When the valve 26 is constructed of the proper material, it will usually act approximately as shown in Figs. 2 and 4, and as shown in full lines in Fig. 1. Ihe closed position of valve 26 is shown in dot-dash lines in Fig. 1. This is its position when air is flowing in the direction of the arrows of Fig. 1. When the air compressor is unloaded and the air rushes outwardly through the valve 26, the entire valve outside the rubber washer 3| is lifted slightly, but the major portion of the air flow is quickly accommodated by the folding upwardly of the edges of the flexible valve 26 somewhat in the manner shown in Figs. 1, 2 and 4. I have found that usually three folds occur, as shown in Figs. 2 and 4, namely, along the lines A, B, and C. The peripheral edge of the valve folds ,upwardly, as indicated at 26a, 26b, and 26c, respectively. It is difficult to show this clearly in the drawings, but in actual use, these lip portions 26a, 26b, and 260, turn almost vertically upward. I have found that when the material of valve 26 is properly chosen, the openings uncovered by the upturned lips of the valve are equal to approximately half the area of the valve. Unless considerable area is thus opened up, the action of the valve is slow and more nearly like that of the Glanzer device shown in Patent No. 2,151,593, mentioned above, and such action is insufficient to relieve the air pressure quickly enough to prevent oil blowing out of the filter. In a few cases which I have observed, the flexible valve 26 folds up along two generally parallel lines extending approximately tangentially to the rubber washer 3|. In such cases, the area opened up by the two lips is approximately equal to the area opened up by the three lips shown in Figs. 2 and 4.
Another feature which contributes to the success of my invention is the placing of the upper end of pipe I 2 a short distance from the opening 24 so that the blast of air upwardly along pipe [2, when flow is reversed, is immediately elfective, like a jet, acting upon the valve 26 to cause it to open quickly.
Another novel feature which contributes to the long life of my new device is the attachment of the center of valve 26 by means of grommet 29 to the wire screen 21. This gives a substantially fixed support for valve 26 but one which i not absolutely rigid, because the center of the screen may move slightly with reference to its fixed edges.
Figs. 2 and 4 illustrate the quiet operation of my valve. The node points 33 are never far from the valve seat 28. Therefore, when the valve closes, the lips 25a, 26b and 26c fold down upon the valve seat and the periphery of valve 25 rolls down upon the valve seat beginning at points 33 and extending to the tips of lips 26a, 26b and 260. This gives a quiet operation not found in the substantially rigid disc valve of the above mentioned Glanzer patent.
The air passing out through valve 26 escapes through generous openings 18a in the upper portion of the skirt I8. A filter element 32 is provided at this point because while the valve 26 is open, the compressor pistons are moving rapidly up and down, and on their suction strokes, a certain amount of air may be drawn inwardly through the openings [8a. The filter element 32 cleans this air which is drawn in.
What I claim is:
1. In a cleaner of the class described having an annular filter element, having a central tubular fluid outlet positioned axially of said element, having a housing forming an annular chamber about said element and forming a liquid bathreceiving sump below said element, there being gaseous fluid inlet means in said housing and above said sump, there being partition means for guiding fluid from said element to said outlet including a wall opposite the end of said tubular outlet, and there being a planar outlet opening through said wall substantially axially aligned with said tubular outlet and substantially at right angles to the axis of said outlet, said outlet opening being substantially unobstructed, the combination of a flexible flat circular valve closing said outlet opening, means holding the central portion of said valve in approximately the plane of said opening leaving the periphery of said valve free, said valve being of material of such flexibility that its peripheral portions are adapted to be bent upwardly by jet action of gaseous fluid in reverse flow through said tubular outlet, and stiff coarse hardware mesh screen filed across said outlet opening substantially in the plane of said opening and on the side of said valve nearer said tubular outlet.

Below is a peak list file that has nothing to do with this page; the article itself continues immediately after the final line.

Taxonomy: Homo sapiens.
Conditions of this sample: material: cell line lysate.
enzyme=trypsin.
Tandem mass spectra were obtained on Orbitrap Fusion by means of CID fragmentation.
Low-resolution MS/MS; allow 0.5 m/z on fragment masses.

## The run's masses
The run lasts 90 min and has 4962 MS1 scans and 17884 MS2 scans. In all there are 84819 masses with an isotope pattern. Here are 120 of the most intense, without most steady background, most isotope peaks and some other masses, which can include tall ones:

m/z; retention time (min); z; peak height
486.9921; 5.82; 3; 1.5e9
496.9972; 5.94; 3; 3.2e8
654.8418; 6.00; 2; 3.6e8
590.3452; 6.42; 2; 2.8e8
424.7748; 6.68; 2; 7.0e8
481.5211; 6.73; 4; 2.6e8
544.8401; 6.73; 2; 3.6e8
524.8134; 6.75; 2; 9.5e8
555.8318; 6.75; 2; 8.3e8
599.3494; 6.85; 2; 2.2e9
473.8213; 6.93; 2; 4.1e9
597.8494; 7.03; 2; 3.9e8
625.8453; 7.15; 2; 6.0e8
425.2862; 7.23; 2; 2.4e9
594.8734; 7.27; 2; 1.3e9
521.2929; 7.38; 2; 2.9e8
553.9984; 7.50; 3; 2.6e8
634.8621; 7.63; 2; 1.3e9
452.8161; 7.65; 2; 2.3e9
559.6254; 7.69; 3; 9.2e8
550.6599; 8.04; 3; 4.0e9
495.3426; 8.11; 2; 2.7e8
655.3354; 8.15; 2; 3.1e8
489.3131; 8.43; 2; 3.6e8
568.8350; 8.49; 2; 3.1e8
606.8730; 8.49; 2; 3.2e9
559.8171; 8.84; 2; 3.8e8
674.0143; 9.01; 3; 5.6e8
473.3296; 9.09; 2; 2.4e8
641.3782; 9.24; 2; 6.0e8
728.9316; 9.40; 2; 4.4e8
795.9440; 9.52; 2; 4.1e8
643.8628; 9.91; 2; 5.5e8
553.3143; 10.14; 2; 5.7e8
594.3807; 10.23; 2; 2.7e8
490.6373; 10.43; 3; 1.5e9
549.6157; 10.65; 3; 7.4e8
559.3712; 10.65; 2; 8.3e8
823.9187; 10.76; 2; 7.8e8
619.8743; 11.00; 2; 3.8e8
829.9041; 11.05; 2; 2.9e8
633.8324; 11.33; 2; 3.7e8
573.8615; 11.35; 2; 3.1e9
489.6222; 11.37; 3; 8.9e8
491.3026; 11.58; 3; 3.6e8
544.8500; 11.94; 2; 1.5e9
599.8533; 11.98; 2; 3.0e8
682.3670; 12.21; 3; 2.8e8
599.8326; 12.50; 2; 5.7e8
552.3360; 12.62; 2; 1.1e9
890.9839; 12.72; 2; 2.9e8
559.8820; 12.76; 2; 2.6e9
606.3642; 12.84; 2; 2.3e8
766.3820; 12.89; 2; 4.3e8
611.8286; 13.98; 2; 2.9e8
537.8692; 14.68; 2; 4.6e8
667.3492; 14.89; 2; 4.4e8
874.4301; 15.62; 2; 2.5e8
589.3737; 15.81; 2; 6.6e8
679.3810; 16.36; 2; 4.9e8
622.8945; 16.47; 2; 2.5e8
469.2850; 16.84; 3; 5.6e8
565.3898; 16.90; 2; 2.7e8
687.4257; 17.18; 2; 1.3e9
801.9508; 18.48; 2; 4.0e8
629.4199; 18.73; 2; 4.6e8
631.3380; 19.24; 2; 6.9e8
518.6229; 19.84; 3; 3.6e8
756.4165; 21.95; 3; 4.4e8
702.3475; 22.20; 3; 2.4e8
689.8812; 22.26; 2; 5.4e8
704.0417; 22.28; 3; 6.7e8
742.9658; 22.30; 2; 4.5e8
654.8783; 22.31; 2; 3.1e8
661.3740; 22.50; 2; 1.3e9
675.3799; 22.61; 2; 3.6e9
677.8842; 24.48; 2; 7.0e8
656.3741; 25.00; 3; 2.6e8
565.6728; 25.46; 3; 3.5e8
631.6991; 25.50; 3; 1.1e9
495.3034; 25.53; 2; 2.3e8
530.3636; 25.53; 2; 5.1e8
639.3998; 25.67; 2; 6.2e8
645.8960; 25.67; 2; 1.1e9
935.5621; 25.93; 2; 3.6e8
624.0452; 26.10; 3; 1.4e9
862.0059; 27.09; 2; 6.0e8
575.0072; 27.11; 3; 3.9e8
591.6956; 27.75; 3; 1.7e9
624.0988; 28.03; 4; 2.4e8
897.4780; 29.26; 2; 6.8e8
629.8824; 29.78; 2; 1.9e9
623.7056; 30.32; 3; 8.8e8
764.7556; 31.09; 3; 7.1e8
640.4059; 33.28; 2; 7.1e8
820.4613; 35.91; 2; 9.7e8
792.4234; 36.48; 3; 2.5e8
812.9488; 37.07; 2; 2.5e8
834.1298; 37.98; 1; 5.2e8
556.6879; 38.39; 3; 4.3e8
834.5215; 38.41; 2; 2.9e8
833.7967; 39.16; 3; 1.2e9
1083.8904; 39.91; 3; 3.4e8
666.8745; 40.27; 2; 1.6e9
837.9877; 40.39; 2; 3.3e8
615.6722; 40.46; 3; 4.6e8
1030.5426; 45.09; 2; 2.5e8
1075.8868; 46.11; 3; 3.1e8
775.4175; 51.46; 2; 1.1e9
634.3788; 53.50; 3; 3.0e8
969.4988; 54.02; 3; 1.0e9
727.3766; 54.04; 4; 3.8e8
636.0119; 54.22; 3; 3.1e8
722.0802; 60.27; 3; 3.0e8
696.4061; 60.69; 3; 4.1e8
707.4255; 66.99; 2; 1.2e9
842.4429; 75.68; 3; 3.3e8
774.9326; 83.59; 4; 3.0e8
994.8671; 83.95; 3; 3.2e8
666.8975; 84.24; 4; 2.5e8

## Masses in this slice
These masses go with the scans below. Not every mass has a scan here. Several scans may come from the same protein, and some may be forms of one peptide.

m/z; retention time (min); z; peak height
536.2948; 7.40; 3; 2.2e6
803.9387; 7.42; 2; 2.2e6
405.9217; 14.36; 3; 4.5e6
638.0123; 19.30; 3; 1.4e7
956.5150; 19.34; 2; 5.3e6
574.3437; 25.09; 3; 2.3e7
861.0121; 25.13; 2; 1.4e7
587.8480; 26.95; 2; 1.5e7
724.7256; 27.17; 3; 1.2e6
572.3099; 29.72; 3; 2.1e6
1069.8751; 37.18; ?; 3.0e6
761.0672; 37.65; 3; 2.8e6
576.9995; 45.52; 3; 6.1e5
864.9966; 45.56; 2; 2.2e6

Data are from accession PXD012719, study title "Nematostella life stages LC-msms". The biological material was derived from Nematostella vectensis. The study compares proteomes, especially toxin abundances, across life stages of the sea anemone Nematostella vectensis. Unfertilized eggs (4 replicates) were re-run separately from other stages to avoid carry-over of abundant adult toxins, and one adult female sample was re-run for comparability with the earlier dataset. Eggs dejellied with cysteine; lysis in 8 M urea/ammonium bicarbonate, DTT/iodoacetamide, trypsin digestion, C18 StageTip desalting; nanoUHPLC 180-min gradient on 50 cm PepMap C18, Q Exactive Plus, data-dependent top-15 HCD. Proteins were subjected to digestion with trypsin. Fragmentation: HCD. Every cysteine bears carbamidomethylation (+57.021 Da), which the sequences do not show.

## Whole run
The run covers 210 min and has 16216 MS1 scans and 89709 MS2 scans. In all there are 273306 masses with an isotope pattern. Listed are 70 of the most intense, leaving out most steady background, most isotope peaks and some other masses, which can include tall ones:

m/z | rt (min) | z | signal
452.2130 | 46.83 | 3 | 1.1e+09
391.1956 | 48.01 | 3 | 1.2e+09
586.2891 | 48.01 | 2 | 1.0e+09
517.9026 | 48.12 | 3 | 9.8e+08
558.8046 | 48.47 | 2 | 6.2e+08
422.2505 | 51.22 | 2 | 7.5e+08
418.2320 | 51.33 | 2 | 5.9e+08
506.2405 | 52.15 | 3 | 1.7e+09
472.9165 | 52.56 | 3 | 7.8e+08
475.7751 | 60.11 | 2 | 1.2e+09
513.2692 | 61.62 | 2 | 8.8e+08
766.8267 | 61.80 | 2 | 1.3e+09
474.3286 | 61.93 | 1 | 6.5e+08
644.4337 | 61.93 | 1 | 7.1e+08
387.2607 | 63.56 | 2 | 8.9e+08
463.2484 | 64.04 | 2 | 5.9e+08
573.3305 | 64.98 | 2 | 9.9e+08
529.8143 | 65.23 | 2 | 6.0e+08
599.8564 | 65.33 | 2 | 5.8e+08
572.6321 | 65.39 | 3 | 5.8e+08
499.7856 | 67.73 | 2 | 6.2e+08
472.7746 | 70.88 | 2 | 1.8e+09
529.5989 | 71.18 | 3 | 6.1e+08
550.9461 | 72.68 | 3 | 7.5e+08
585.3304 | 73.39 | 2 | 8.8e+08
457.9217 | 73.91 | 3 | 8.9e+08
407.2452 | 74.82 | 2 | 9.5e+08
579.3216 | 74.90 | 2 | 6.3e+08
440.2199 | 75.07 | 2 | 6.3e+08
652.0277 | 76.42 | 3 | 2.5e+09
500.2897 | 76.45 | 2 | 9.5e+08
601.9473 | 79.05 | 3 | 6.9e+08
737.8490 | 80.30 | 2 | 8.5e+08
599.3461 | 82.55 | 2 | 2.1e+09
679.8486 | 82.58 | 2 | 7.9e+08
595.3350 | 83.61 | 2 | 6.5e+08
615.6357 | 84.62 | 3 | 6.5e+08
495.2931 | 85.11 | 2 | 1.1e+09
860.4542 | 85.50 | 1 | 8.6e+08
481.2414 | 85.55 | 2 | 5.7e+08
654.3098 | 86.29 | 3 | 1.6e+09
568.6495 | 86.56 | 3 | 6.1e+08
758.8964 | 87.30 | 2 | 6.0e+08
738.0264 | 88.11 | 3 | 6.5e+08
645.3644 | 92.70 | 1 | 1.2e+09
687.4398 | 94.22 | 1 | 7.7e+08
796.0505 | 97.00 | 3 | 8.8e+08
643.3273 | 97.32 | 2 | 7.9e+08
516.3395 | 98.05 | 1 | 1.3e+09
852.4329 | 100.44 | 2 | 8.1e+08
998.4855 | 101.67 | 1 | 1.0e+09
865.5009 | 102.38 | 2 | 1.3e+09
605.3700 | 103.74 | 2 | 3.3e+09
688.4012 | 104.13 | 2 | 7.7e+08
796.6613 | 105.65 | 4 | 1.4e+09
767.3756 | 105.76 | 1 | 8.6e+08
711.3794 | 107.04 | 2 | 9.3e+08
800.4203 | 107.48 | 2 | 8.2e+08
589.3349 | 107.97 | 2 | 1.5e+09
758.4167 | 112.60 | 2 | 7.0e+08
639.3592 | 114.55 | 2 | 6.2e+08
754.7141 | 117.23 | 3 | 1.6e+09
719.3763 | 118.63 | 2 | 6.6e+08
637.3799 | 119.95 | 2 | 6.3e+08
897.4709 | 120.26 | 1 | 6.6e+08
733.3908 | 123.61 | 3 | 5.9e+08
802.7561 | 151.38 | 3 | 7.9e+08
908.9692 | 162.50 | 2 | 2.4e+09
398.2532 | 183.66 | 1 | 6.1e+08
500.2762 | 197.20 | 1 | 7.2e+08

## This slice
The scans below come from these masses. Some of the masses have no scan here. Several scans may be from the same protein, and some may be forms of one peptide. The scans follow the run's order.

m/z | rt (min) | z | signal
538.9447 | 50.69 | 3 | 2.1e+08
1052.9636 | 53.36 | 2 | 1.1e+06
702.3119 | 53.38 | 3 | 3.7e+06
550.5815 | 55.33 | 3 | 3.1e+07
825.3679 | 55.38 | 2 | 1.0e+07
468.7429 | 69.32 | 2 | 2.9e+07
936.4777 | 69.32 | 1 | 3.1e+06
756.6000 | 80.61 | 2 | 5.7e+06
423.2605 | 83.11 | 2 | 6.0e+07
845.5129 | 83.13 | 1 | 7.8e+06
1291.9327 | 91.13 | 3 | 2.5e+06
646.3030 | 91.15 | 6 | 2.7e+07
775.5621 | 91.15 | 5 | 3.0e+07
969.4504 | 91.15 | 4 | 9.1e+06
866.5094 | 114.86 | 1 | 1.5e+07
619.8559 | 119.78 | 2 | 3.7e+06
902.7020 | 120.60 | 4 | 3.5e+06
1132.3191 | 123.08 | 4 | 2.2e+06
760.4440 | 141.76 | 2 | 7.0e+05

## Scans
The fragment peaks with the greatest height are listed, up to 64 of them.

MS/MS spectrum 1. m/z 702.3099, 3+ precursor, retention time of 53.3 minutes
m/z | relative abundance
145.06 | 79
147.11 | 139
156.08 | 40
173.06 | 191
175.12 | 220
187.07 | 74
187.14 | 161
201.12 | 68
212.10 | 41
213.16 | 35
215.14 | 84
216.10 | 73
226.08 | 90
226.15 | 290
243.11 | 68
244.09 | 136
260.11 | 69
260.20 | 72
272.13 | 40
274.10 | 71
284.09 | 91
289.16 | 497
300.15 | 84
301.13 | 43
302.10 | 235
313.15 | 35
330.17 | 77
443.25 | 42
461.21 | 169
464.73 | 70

2. In a cleaner of the class described having an annular filter element, having a central tubular fluid outlet positioned axially of said element,
having a, housing forming an annular chamber about said element and forming a liquid bathreceiving sump below said element, there being gaseous fluid inlet means in said housing and above said sump, there being partition means for guiding fluid from said element to said outlet including a wall opposite the end of said tubular outlet, and there being a planar outlet opening through said wall substantially axially aligned with said tubular outlet and substantially at right angles to the axis of said outlet, said outlet opening being substantially unobstructed, the combination of a flexible flat circular valve closing said outlet opening, means holding the central portion of said valve in approximately the plane of said opening leaving the periphery of said valve free, said valve being of material of such flexibility that its peripheral portions are adapted to be bent upwardly by jet action of gaseous fluid in reverse flow through said tubular outlet, and stiff coarse foraminous material fixed across said outlet opening substantially in the plane of said opening and on the side of said valve nearer said tubular outlet.
THEODORE J. JANSON.
REFERENCES CITED The following references are of record in the file of this patent:
UNITED STATES PATENTS Number Name Date 1,927,947 Newell Sept. 26, 1933 2,151,593 Glanzer Mar. 21, 1939 2,312,832 Goldwater Mar. 2, 1913 2,318,236 Layton May 4, 1943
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|U.S. Classification||96/330, 137/854|
|International Classification||F02M35/024, F16K15/14, F02M35/02|
|Cooperative Classification||F02M35/024, F16K15/148|
|European Classification||F16K15/14J, F02M35/024|